RBS – slimming down at last

 

As one of the few opponents of Mr Brown’s purchase of most of the shares in RBS I would like to look five years on at the way RBS has progressed since the crisis.

I advocated the UK authorities giving limited support through loans and guarantees to the UK clearing bank parts of RBS that needed support to prevent a wider collapse. I had in mind the kind of controlled administration or living will approach which the authorities now say they will adopt if there is a future similar crisis. I thought it was quite wrong to put so much taxpayers money at risk, wrong for taxpayers to finance a bank which was undertaking large amounts of investment banking business and paying huge salaries and bonuses to its staff. I wanted RBS to be forced to sell off its insurance and overseas banking arms, and slim or sell its investment bank, as part of its response to the crisis.

Instead Labour took over the conglomerate, appointed a new Chief Executive, and told him to run it as an integrated group. Taxpayers enjoyed quarter after quarter of heavy losses. The Group was reduced in size drastically, as they closed down business activities and wrote off large quantities of loans that had gone wrong. No wonder the UK economy did not make much progress 2010-12, as its largest bank was cutting its balance  sheet by more than  £600 billion.

Now the  management seems to agree with much of the approach I have advocated, splitting up what was never a natural integrated business. They are in the process of selling Citizens, the US bank. They have sold the insurance interests. They have slimmed down the Investment bank and wish to concentrate on the main UK clearing bank business. The last quarter saw some profit at last for the ill served taxpayer shareholders. There is talk of a dividend later this year.

The Bank of England should never have left the wholesale markets so short of cash as they did during the crisis. It exposed weaknesses in this large bank too drastically, and increased the likelihood of major losses. Once the bank was brought down by the lack of funds in the market, the government should not have leapt in to buy the shares. It has been a long battle to get more to understand that in such a crisis the government and Bank should act as a lender of last resort and a guarantor of the crucial parts of the financial system, but should not take on a whole rambling conglomerate with a failed business model and put taxpayers money into shares.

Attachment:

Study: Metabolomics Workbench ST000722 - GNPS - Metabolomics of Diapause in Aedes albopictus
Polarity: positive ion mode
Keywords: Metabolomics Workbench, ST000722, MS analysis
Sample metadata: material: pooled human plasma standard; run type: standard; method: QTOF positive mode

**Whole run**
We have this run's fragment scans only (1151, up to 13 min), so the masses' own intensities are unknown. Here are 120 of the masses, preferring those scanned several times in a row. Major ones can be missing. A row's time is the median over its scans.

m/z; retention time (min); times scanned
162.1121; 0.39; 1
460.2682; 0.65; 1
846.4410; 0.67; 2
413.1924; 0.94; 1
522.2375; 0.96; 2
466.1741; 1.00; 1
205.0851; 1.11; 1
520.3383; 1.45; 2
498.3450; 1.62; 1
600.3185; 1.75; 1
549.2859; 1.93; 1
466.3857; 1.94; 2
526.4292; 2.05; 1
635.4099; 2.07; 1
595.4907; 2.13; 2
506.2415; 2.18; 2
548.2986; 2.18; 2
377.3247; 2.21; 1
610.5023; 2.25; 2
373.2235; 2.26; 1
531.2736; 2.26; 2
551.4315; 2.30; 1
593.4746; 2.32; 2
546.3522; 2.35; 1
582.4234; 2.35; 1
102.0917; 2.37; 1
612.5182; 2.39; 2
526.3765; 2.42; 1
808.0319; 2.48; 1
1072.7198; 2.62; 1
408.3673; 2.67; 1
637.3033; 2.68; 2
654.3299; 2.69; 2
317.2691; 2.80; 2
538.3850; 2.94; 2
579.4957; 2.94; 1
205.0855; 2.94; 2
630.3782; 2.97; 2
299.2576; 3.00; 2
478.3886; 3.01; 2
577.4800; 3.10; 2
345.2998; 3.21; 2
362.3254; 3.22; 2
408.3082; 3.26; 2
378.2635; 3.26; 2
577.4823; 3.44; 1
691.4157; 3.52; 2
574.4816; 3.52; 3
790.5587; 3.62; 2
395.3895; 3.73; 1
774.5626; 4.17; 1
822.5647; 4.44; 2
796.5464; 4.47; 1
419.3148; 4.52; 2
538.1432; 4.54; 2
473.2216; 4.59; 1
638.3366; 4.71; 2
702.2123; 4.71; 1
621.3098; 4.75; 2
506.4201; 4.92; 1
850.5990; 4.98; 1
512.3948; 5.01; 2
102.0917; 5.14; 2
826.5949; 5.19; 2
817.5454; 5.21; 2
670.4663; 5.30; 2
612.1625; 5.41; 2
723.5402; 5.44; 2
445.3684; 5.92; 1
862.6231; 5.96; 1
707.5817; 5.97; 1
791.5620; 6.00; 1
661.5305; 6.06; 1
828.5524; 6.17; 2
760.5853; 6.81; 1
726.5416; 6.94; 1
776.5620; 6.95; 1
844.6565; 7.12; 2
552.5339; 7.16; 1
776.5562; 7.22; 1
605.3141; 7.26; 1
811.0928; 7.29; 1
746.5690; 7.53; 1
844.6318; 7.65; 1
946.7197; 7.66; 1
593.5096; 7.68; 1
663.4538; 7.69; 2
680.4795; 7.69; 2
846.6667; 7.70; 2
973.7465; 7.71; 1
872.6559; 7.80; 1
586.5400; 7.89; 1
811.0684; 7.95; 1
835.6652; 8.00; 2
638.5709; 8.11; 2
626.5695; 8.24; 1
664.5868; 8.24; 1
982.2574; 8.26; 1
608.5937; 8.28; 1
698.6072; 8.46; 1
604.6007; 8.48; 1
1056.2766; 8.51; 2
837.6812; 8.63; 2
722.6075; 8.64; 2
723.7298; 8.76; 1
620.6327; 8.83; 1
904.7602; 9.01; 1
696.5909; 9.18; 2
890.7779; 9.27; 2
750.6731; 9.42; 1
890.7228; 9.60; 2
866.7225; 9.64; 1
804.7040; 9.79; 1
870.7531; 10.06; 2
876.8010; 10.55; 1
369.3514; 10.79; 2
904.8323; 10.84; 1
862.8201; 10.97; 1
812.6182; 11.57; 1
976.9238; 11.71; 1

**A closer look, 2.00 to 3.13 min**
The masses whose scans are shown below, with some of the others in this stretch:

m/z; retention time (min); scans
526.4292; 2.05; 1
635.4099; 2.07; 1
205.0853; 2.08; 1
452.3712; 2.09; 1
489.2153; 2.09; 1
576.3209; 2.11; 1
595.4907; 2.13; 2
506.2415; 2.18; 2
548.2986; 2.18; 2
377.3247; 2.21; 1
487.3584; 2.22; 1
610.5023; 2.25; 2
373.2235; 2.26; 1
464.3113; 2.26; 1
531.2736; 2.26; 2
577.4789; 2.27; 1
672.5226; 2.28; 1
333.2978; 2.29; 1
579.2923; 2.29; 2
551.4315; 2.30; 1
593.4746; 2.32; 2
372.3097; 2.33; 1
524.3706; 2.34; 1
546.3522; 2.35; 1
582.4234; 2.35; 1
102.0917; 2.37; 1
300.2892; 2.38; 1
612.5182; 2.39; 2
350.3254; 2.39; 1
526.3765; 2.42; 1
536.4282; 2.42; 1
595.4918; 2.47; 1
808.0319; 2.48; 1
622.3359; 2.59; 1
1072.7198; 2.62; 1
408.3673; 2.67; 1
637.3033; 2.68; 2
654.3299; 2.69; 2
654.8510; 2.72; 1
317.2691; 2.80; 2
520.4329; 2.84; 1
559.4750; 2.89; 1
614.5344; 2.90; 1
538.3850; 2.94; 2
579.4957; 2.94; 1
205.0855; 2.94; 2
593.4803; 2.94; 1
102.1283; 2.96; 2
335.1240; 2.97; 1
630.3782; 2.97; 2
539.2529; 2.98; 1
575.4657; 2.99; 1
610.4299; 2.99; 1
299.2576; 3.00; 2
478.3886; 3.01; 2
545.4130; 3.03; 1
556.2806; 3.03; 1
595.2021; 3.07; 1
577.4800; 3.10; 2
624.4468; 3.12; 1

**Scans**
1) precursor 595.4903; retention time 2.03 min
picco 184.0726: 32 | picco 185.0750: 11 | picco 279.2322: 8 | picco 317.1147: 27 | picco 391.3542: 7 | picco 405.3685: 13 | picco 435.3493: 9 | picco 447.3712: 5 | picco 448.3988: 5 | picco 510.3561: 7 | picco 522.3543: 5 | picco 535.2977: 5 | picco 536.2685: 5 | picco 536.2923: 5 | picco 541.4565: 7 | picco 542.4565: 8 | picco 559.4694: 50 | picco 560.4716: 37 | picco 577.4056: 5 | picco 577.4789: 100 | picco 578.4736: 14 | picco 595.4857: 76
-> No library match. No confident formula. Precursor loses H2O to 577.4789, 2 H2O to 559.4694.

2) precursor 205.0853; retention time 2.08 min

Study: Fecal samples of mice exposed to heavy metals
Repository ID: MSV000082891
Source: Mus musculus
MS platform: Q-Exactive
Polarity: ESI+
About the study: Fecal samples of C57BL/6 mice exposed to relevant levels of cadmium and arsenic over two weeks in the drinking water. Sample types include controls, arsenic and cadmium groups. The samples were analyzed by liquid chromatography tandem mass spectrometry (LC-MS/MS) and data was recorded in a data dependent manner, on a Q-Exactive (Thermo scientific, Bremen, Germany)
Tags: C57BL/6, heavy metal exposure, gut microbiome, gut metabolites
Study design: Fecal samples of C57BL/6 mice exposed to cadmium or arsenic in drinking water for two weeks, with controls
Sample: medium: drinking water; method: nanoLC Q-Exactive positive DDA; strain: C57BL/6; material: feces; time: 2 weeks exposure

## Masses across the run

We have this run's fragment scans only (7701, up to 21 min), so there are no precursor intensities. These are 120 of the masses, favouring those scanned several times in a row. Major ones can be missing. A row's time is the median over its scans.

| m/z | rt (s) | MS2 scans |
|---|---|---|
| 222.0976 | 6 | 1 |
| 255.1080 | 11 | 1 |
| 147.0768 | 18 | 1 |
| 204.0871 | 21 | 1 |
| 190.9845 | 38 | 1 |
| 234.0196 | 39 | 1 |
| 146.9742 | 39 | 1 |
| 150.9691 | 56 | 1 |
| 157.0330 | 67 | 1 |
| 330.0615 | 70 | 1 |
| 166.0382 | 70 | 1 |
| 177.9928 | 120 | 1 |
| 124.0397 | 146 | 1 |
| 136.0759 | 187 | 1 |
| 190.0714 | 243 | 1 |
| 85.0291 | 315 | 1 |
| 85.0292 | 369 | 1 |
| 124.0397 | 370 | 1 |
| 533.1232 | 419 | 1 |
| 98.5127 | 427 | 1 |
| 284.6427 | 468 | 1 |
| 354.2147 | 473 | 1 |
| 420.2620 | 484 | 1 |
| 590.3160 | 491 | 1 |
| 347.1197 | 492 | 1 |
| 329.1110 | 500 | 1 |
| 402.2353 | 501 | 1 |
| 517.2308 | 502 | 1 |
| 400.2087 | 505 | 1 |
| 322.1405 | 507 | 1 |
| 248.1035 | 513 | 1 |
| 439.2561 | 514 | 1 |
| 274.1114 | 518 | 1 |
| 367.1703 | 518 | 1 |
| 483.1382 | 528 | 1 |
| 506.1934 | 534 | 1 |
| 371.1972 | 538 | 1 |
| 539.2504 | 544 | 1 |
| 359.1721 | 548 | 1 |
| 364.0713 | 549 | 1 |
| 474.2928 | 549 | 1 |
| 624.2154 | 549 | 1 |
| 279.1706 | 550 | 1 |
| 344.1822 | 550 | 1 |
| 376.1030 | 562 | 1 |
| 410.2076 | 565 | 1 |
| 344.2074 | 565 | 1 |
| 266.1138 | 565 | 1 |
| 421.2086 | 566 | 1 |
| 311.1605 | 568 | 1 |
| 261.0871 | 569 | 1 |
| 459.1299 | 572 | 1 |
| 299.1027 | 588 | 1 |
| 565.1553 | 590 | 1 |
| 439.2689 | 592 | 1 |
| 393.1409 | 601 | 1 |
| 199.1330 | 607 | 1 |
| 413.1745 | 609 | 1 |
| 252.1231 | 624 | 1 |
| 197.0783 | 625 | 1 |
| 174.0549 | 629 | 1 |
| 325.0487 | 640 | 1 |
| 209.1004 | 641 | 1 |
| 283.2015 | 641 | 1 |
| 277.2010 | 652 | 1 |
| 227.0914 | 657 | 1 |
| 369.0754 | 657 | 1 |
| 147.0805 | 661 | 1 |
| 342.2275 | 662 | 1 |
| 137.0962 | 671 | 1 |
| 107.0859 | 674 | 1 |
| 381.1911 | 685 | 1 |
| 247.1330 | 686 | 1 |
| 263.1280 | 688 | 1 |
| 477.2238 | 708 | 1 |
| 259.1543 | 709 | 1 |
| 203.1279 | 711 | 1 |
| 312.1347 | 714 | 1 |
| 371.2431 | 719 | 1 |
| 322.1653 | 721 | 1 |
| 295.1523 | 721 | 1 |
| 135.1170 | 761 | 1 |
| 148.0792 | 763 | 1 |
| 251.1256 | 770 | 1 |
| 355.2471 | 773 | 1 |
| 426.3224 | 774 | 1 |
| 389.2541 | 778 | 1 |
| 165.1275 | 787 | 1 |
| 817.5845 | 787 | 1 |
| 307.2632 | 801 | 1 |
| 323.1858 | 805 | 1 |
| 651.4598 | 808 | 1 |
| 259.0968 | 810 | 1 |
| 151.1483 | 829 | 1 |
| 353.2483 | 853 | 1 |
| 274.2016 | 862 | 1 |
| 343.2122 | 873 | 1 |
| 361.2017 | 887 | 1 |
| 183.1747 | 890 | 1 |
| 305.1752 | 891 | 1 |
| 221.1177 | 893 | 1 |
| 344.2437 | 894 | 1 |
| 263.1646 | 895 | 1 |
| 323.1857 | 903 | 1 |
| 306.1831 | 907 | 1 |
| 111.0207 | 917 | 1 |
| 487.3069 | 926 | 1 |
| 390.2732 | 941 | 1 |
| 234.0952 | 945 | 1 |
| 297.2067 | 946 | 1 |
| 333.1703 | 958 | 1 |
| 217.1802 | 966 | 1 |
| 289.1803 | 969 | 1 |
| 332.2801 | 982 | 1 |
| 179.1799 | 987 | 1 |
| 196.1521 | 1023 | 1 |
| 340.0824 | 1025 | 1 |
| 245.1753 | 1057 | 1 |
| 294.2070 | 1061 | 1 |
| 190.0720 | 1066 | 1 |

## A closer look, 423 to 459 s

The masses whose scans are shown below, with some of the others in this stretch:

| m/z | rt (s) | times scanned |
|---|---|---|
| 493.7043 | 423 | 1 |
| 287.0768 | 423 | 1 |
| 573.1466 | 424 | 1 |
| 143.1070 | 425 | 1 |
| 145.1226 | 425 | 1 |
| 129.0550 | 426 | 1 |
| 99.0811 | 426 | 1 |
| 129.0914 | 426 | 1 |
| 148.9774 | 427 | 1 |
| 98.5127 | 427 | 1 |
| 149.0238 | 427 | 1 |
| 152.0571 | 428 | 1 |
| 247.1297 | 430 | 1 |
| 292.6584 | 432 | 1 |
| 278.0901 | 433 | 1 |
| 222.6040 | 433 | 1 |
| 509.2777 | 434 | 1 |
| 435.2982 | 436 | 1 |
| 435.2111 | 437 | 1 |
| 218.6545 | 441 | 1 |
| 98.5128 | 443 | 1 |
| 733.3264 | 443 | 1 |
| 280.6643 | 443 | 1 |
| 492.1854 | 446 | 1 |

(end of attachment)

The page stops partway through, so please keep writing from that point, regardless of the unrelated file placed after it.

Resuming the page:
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36 Comments

  1. Lifelogic
    Posted May 15, 2014 at 6:03 am | Permalink

    Indeed.

    The government rescued the bank but the bank still demanded loans back (or imposed expensive terms) from perfectly health customers. Customers who were never a risk, and who were often part way through sensible developments. This forced the customers to slow down, fire people and sell assets they did not want to just to repay perfectly sound loans to the bank. Other had margins hugely increased and lending terms made much more onerous. The bank was just looking for any excuse to call loans in. The government rescued the bank but the bank still persecuted sound customers it was the customers that needed protecting. This was the government shooting itself in the foot with the recession machine that was a cash starved RBS/Natwest/Coutts (needing repayment? ed) from sound industry and businesses and destroying confidence.

    The real problem is that directors are not under sufficient control from shareholders they can and do run companies into the ground and help themselves to huge fees, pensions and options for doing so.

    There is a parallel problem with politicians and voters lack of power. Politicians giving away powers that are simply not theirs to give away. Saying one thing while doing the complete opposite.

  2. Mike Stallard
    Posted May 15, 2014 at 6:18 am | Permalink

    Luckily I do not have money in RBS.
    Also I know nothing about banking.
    My only worry is this: what happened to all those mortgages tied up as bonds in the 2008 crash? When things just disappear into thin air, it worries me. Is the RBS the holder of a lot of worthless mortgages?